Fledgling businesses need easier ways to identify and assess entrepreneurial opportunities that will create jobs and strengthen economic growth. Towards that goal, the National Institutes of Health (NIH) and Food and Drug Administration (FDA) in the Department of Health and Human Services (HHS), the Agricultural Research Service in the U.S. Department of Agriculture, the National Institute of Standards and Technology (NIST) in the Department of Commerce, the Department of Energy, and the National Aeronautics and Space Administration are increasing access to information on 1) new technologies available for commercial licensing, 2) Cooperative Research and Development (CRADA) awards and opportunities, 3) Small Business Innovation Research  (SBIR) awards and opportunities,  4) Small Business Technology Transfer (STTR) awards and opportunities, and 5) projects sponsored through grants and contracts.

Department of Veterans Affairs: Geographic Distribution of Expenditures
The National Center for Veterans Analysis and Statistics will release three years of raw data on estimated annual VA spending in each county and congressional district.  The data represent payments to Veterans and dependents, services provided to Veterans, and general operating expenses. These data will be used by state and local Veteran agencies, Veteran advocacy groups, and the public to compare to and plan for local Veteran needs. Making the raw data available will enable its combination with local-population and veteran-related data, fostering new knowledge and improved services for Veterans.

Department of Agriculture: Promoting a Healthier America
To unleash innovative approaches to improving the health of America’s children, the Department of Agriculture is releasing nutrition data for over 1,000 commonly consumed foods and launching a national competition for creative, mobile and web-based games. The competition will challenge entrepreneurs, software developers, and students to leverage the newly released data to develop games to help children make healthy eating decisions.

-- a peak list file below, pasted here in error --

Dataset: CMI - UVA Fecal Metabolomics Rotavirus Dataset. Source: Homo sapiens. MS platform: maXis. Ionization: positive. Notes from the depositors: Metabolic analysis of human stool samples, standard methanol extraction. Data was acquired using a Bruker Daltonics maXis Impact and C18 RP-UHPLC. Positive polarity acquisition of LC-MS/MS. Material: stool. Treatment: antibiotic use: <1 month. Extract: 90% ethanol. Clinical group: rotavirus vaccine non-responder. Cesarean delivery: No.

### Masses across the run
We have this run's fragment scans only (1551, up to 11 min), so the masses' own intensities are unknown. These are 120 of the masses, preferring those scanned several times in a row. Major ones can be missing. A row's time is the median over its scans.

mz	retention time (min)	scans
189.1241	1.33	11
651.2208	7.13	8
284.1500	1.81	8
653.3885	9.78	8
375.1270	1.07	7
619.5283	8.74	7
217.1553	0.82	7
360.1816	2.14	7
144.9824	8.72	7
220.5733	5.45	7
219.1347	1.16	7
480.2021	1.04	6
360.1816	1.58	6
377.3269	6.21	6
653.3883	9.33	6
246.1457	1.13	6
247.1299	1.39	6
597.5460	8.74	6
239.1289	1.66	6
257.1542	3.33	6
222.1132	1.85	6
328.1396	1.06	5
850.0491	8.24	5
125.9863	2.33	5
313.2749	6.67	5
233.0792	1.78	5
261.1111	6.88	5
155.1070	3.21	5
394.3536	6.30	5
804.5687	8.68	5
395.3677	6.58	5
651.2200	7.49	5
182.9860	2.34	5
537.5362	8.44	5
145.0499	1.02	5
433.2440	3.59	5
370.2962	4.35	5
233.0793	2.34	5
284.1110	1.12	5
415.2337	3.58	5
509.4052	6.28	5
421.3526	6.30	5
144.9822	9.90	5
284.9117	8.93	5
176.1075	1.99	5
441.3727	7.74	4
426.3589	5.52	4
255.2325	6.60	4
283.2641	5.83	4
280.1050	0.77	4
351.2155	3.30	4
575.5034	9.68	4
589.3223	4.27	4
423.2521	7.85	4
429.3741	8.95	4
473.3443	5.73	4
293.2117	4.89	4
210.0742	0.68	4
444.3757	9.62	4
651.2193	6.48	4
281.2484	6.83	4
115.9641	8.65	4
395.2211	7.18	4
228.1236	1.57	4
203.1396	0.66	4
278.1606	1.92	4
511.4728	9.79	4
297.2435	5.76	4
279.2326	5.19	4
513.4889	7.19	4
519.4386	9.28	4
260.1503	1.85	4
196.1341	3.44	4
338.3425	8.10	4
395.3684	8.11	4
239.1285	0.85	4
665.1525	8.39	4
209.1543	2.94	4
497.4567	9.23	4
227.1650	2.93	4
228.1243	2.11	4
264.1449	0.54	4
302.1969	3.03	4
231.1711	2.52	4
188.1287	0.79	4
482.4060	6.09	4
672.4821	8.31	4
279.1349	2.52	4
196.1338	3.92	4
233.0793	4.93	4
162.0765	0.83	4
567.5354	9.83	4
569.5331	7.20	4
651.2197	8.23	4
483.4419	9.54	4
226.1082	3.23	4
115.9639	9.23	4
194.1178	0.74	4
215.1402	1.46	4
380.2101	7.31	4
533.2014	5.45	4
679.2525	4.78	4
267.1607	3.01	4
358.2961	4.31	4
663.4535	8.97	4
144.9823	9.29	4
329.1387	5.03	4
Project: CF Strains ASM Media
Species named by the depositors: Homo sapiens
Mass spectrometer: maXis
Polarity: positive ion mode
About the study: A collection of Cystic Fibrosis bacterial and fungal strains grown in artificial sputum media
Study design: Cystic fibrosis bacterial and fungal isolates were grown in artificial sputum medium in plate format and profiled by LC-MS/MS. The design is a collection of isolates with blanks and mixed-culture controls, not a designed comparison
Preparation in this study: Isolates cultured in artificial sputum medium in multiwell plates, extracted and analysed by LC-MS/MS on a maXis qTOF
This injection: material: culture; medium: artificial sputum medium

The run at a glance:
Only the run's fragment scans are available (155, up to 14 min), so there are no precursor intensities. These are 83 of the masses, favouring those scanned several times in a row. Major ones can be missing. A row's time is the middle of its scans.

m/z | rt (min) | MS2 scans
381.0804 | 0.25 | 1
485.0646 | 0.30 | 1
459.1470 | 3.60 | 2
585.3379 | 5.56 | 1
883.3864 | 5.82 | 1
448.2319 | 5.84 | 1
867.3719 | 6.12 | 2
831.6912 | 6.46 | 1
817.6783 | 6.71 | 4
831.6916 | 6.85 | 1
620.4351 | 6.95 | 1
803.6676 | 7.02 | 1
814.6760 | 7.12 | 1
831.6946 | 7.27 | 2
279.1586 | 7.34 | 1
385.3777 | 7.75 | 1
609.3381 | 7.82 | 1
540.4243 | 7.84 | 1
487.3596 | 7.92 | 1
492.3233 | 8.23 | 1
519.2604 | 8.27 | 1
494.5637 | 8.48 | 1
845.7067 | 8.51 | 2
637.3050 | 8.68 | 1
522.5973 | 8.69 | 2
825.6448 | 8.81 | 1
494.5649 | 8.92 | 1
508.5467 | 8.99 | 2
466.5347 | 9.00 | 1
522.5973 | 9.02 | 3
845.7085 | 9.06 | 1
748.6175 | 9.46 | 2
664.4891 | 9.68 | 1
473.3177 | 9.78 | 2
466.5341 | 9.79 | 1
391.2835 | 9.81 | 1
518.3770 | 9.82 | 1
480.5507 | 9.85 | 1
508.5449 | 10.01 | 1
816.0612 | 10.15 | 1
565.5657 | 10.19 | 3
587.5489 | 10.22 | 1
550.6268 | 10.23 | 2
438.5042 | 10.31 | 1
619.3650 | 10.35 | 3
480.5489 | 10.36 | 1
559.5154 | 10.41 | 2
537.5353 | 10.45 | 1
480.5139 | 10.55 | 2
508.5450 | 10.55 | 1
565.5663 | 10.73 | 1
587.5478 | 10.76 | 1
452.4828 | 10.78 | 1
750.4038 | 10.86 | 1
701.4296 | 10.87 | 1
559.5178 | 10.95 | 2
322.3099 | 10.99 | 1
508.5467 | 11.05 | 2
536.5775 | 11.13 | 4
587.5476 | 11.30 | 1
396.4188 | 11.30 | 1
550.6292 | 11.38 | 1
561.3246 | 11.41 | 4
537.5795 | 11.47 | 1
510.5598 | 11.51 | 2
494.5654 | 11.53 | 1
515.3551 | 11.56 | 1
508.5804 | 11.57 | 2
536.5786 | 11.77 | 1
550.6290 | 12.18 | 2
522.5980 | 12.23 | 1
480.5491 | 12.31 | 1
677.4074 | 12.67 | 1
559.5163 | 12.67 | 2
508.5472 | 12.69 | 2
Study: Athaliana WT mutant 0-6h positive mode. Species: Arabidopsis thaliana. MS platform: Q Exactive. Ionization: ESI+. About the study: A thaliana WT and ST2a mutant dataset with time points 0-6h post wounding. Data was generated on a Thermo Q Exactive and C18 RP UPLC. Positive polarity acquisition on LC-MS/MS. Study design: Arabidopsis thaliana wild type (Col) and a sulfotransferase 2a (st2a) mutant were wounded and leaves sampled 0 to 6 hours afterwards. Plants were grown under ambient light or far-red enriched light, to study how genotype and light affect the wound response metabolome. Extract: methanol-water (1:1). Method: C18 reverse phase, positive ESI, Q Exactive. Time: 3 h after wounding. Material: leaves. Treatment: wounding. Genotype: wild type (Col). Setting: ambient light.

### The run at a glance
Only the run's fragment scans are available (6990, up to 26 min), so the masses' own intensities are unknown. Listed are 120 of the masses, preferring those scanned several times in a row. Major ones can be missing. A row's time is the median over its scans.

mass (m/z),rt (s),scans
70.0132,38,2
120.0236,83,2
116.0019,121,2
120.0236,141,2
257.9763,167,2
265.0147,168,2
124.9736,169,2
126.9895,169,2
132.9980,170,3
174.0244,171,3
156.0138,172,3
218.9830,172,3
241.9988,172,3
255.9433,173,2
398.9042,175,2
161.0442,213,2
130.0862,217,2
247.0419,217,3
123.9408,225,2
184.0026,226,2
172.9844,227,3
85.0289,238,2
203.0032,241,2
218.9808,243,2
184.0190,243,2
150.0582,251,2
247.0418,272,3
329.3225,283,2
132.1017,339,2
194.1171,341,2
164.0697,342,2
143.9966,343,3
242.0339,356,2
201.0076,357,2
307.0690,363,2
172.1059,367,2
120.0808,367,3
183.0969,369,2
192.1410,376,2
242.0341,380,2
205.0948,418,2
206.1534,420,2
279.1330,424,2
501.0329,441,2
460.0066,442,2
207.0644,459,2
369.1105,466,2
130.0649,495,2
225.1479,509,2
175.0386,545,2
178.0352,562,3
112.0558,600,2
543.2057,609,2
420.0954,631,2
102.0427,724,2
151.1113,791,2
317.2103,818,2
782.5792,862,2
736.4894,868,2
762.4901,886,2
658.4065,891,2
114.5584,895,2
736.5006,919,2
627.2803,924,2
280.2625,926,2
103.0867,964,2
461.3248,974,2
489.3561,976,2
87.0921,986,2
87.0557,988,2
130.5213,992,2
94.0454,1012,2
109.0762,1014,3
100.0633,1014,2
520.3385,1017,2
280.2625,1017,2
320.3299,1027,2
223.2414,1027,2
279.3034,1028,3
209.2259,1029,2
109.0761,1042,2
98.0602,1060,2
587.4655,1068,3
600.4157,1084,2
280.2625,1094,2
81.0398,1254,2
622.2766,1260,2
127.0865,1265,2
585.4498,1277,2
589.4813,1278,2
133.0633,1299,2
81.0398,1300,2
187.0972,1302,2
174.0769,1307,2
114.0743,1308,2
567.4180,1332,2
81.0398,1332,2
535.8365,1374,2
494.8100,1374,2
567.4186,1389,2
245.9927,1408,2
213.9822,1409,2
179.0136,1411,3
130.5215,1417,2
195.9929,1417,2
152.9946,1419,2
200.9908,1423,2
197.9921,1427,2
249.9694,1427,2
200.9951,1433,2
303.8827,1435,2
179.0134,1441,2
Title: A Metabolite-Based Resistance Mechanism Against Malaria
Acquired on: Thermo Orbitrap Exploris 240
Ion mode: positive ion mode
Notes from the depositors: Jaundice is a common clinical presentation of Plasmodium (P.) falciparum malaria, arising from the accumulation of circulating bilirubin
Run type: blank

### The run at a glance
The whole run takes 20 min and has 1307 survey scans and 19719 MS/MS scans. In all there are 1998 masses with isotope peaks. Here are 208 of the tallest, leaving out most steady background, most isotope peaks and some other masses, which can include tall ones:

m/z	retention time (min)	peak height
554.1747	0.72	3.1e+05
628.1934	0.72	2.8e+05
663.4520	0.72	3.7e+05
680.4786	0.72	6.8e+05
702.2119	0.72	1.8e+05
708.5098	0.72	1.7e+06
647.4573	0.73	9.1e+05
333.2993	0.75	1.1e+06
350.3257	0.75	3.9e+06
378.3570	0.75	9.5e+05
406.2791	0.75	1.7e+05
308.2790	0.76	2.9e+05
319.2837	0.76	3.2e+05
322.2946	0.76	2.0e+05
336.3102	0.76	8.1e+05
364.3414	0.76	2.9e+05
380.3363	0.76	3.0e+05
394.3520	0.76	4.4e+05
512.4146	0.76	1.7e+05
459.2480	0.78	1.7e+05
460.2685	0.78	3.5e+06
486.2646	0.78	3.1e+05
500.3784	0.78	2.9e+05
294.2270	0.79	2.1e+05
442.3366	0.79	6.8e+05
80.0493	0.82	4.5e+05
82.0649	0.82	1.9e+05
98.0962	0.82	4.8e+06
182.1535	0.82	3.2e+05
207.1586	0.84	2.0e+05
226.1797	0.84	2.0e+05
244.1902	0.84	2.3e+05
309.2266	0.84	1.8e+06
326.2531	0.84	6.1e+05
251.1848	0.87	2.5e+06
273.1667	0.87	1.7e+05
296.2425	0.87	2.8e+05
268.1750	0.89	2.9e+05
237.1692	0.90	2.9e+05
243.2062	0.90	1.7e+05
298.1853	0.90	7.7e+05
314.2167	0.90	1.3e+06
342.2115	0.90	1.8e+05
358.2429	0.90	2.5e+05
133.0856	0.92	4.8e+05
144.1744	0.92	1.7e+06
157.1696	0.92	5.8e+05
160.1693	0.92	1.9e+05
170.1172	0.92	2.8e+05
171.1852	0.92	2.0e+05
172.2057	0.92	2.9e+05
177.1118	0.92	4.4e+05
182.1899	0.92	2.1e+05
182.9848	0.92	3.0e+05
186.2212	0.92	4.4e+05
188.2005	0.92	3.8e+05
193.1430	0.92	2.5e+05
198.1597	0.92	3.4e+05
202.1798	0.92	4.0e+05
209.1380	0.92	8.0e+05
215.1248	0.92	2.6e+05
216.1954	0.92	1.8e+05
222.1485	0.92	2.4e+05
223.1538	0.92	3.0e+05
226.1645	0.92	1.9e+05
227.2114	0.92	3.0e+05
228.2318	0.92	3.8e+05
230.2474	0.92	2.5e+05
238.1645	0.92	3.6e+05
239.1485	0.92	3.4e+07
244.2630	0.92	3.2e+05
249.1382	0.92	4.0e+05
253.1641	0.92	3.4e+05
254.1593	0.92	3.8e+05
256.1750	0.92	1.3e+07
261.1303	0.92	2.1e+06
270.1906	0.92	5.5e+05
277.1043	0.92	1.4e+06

Department of Labor: Keeping America’s Workers Out of Harm’s Way
For the first time, the Occupational Safety and Health Administration in the Department of Labor is systematically publishing employer-specific information about occupational fatalities online.  Employers with reported fatalities will have an incentive to take steps to improve safety and prevent future accidents. In addition, responsible employers will be able to use the database to identify dangerous conditions and take proactive precautions.

Department of Veterans Affairs: Veteran Population Model
The Veteran Population Model – using combined data from the Department of Veterans Affairs (VA), Department of Defense (DoD), and Bureau of the Census – provides the official estimates and projections of the veteran population for each year from April 1, 2000, through September 30, 2036. Previously available only through predefined queries, access to the raw data will enable public and private-sector service organizations to incorporate VetPop data into their models to project future demand based on population and demographic estimates.

Q&A on achieving a more open government

Chief Technology Officer Aneesh Chopra and Chief Information Officer Vivek Kundra take questions on the directive and the move to a more transparent government.

Nursing blog marks anniversary of landmark report

About Pia Christensen

Pia Christensen (@AHCJ_Pia) is the managing editor/online services for AHCJ. She manages the content and development of healthjournalism.org, coordinates AHCJ's social media efforts and edits and manages production of association guides, programs and newsletters.

In a two-week series of posts, the INQRI blog – the blog of the Interdisciplinary Nursing Quality Research Initiative – is recognizing the 10th anniversary of “To Err is Human,” the groundbreaking report that found that as many as 98,000 people die each year from medical errors in hospitals.

A nurse vaccinates a child in this CDC photo.

A nurse vaccinates a child in this CDC photo.

The latest post, written by Barbara Olson of Florence dot com, looks at the building blocks of better health care. She says that ten years of studying how to make health care reliable has revealed that “things like speaking clearly, repeating words to be certain they have been understood; taking turns; using “inside” voices; and getting plenty of rest matter when individuals rely on complex processes to deliver intended outcomes. (Even “time-outs” have made a comeback!)”

Earlier posts include a Q&A with Paul Levy, president and CEO of Beth Israel Deaconess Medical Center in Boston; one that warns that we may not have made much progress in the area of patient safety; and a post about a nurse researcher who has found that a positive work environment helps nurses catch errors before they harm patients.